Although the discoveries in the USA and Great-Britain of photographs of American and British soldiers torturing and humiliating Iraqi prisoners should make us wary and wonder if their simultaneous disclosures aren't a deliberate move in Anglo-American war propaganda to demoralise the enemy, they do reveal an aspect of the clash between Western capitalism and Islam hitherto less manifest. The most striking feature, the overall atmosphere of the photographs, is a sexual one. Sexually active champions of capitalism are opposed to sexually passive Muslims, or Muslims are forced to take part in sexual activities against their will. Sexual abuse of Muslims, especially by female soldiers, has also been reported by prisoners released from the Guantanamo Bay concentration camp. At the same time in several Western European countries the controversy about headscarves worn by muslim girls and women has grown to absurd proportions. Wearing a headscarf (an instrument to desexualise girls and women) by pupils and/or teachers has already been forbidden at all schools in France, and at conservative schools in Germany and Holland. The fury that this traditional symbol of desexualisation evokes in capitalist countries and the perverse delight with which muslim girls and women are forced to expose themselves in public show similarities with the sexual harassment revealed in the recently published photographs. For that reason we, The Buggers, believe that sexualisation has become a capitalist strategy in the conquest of its opponents.
Based on the theories of Marx and on misinterpretations of Freud the sexual liberation of the masses used to be a revolutionary strategy to bring down a repressive capitalist system and its bourgeois values and social structures. Western revolutionary art in the 20th century embraced this strategy, from surrealism to Beat poetry to the counter-cultural art of the sixties and seventies. Although the pursuit of individual sexual freedom has brought about many positive changes in capitalist societies, it failed to undo the capitalist system itself. We now know that the strength of the capitalist system lies in its absolute lack of morals and its subsequent ability to absorb the moral force of its opponents, only to pervert it for commercial purposes. Now, instead of pursuing sexual freedom and changing society in the course of it, the masses find themselves chasing the sexual mirages produced by the capitalist industry - without ever finding gratification. The capitalist system deliberately keeps its sexually emancipated consumers in a prolonged sexual frenzy. Bugger it!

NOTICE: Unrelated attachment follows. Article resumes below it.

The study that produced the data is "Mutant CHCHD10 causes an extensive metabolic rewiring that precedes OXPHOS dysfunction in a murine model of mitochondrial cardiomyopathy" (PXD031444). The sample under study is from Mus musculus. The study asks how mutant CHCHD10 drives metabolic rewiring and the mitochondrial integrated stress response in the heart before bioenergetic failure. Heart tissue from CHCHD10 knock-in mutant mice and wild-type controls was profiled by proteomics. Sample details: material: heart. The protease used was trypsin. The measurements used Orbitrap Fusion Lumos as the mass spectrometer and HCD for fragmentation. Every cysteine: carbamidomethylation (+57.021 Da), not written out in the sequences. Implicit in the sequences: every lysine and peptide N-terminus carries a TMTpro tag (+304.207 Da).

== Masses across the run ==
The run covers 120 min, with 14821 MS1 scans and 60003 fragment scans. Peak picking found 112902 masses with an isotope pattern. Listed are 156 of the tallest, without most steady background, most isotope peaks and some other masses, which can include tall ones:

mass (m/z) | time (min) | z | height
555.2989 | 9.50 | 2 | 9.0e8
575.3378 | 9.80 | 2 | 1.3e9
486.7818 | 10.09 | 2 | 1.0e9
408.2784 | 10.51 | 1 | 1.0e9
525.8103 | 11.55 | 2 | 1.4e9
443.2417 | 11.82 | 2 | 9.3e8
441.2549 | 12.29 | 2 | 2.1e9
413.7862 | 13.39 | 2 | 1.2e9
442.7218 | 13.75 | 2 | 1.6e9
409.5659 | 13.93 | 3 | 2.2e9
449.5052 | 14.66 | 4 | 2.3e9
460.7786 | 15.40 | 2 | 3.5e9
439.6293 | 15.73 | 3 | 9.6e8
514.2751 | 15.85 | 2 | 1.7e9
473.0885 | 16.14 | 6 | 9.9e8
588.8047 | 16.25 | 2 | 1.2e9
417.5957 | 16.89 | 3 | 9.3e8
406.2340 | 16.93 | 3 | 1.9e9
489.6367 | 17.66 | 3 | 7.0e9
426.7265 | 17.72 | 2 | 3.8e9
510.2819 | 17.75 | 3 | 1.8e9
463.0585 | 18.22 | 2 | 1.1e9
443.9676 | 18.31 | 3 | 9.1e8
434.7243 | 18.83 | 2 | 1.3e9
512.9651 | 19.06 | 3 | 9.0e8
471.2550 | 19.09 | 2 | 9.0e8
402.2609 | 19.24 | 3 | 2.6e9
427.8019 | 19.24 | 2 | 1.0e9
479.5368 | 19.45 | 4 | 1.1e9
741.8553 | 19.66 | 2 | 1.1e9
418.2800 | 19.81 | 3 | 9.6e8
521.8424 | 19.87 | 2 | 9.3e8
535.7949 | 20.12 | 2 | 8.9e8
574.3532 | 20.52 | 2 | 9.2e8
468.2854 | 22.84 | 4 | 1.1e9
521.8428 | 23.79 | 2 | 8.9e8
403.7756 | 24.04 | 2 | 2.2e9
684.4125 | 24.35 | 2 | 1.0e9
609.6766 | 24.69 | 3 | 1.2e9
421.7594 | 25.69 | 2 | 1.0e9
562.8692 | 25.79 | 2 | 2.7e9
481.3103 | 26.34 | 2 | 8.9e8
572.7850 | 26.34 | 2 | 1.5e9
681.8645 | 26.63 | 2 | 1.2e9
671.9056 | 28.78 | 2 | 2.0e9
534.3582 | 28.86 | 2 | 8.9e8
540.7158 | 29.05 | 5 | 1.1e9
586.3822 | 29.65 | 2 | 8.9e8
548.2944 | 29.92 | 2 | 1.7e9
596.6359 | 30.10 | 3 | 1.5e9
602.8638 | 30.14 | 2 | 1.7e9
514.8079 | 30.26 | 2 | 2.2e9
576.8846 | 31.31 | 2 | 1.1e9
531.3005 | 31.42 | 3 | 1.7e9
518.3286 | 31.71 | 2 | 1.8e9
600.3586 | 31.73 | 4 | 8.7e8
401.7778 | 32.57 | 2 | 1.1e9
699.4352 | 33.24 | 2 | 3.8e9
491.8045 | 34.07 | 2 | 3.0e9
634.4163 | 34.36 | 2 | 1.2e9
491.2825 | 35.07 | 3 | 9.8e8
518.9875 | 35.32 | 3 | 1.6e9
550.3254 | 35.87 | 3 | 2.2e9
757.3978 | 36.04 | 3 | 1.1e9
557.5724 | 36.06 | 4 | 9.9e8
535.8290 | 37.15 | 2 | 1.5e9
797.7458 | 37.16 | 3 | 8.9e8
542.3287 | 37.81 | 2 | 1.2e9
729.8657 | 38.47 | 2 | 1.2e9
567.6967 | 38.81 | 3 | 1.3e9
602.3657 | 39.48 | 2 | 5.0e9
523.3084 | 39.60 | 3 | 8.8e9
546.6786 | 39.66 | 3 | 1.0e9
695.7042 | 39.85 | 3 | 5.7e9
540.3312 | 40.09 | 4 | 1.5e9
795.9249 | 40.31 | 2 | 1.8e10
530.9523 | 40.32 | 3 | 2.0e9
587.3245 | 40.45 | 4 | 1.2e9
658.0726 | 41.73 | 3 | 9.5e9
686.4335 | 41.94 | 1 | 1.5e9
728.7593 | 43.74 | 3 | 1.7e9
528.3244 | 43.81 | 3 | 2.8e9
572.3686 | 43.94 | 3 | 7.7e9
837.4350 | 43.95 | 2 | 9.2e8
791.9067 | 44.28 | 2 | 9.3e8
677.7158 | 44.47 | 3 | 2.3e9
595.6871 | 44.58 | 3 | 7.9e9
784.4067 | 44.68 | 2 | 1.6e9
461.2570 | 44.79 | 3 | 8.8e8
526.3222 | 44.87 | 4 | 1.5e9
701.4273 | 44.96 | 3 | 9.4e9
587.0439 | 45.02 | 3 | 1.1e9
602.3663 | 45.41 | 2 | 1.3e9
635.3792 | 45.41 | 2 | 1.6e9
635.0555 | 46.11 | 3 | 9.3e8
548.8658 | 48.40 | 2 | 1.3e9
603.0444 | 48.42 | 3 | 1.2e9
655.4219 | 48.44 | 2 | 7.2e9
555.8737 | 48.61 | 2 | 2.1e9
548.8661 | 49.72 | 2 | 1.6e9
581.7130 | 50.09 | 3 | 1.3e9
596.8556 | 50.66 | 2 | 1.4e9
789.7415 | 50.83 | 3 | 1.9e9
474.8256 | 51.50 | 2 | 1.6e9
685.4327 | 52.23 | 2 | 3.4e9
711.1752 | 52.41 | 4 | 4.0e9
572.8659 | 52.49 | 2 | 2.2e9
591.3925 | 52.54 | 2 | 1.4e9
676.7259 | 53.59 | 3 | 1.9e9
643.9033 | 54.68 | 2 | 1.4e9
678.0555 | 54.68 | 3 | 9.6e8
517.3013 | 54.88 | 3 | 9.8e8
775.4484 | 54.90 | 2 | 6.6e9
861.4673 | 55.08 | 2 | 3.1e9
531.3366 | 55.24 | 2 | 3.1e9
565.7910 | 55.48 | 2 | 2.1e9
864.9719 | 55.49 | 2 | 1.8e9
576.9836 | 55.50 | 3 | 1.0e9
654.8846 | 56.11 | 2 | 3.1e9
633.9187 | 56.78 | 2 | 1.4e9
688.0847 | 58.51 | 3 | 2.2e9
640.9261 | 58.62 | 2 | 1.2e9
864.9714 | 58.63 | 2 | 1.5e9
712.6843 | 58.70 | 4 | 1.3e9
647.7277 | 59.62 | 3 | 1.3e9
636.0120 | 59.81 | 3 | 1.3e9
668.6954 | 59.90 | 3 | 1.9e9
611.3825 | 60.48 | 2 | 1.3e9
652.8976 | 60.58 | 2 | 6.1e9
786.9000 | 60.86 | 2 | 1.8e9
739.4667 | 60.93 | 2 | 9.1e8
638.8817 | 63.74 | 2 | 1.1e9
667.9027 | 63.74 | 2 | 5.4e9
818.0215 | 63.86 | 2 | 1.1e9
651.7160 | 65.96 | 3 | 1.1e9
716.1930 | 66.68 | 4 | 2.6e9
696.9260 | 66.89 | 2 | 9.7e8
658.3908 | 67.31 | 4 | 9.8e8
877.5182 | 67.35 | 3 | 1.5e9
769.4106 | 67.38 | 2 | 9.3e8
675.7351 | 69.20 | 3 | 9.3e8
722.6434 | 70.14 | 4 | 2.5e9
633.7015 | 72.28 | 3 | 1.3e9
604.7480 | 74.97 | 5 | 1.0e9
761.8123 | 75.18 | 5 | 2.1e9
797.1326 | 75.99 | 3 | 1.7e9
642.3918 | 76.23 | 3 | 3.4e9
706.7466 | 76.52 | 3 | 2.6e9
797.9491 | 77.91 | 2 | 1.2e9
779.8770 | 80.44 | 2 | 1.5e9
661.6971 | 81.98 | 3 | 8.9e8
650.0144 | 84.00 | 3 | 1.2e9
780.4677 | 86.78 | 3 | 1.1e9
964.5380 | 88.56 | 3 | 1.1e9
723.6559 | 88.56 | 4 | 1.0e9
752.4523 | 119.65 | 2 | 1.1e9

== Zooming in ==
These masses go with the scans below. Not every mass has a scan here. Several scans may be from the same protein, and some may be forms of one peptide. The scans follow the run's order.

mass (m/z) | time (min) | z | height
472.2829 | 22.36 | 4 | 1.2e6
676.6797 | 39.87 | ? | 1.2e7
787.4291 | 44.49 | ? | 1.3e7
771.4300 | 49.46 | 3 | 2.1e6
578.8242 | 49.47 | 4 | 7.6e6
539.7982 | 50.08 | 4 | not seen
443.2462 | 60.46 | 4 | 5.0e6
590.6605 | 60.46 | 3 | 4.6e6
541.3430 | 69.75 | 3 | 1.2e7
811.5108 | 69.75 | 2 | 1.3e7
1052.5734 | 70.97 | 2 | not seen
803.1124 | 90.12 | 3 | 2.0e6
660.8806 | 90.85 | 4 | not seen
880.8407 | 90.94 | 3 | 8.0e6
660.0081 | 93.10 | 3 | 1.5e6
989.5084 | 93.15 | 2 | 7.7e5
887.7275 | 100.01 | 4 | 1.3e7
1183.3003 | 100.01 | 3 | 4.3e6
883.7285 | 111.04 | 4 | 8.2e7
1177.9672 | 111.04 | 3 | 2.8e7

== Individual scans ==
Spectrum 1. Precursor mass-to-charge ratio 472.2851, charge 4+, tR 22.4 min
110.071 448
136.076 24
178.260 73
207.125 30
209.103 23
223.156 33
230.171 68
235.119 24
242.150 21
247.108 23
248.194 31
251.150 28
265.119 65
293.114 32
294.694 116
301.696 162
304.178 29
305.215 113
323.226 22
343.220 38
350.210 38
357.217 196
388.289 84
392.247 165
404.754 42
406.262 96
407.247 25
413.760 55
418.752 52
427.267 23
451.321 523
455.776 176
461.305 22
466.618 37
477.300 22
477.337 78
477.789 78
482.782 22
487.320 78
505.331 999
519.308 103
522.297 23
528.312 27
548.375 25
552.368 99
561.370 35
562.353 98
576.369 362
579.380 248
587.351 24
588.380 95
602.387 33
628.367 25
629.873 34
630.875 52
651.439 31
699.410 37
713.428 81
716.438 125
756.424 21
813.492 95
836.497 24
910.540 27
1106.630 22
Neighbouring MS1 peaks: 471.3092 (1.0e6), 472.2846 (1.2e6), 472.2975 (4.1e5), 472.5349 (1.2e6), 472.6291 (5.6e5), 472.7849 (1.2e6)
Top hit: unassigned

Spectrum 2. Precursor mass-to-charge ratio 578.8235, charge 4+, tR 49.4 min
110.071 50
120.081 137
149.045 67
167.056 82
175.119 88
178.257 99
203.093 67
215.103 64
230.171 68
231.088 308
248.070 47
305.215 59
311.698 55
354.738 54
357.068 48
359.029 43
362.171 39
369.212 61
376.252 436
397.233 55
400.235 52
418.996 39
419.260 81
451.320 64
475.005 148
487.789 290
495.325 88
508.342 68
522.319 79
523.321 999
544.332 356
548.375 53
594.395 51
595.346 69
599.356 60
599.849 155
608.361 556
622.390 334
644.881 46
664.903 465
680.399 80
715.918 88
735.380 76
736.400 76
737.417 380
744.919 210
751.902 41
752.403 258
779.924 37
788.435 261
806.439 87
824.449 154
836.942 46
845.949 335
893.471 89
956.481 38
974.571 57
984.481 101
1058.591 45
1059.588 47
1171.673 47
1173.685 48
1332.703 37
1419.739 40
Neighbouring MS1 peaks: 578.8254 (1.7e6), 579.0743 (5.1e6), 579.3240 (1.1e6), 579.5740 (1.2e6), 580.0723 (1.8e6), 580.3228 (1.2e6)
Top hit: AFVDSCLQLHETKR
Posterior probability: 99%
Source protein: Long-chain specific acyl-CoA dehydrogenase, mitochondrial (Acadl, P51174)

Since Lacan's interpretation of Freud we know that sexual desire centres around a void, a lost 'object', and that it can never be really satisfied. An endless string of ungratifying substitutes for the lost object marks the trail of individual sexual realisation. Capitalist industries consciously exploit this phenomenon; they promise sexual fulfillment, provide eroticised substitutes for the lost object, know how to sell them, and make huge profits in doing so. Desexualisation, the refusal to become part of a public sexualised circuit, poses a genuine threat to capitalism. Anti-capitalist cultures and religions, and particularly individuals or groups within capitalist societies that scorn sexualised consumerism, have come to symbolise the origin of the sexual desire that capitalism feeds on: the void, the nothingness. They shatter the illusion constructed to keep consumers prisoners of their own desires and must therefore be sexualised or destroyed.
The Buggers' second proposition is that modern revolutionary art can no longer employ sexual liberation as a weapon against the capitalist system. We believe that nowadays desexualisation, emphasis on the void behind the sexual drive, provides a more appropriate weapon. We invite you to explore the artistic possibilities of desexualisation, and to redefine the 'obscene'. Or to be more precise, to develop revolutionary strategies of public desexualisation (we wouldn't want you, or any other individual, muslim or non-muslim, to stop buggering in private).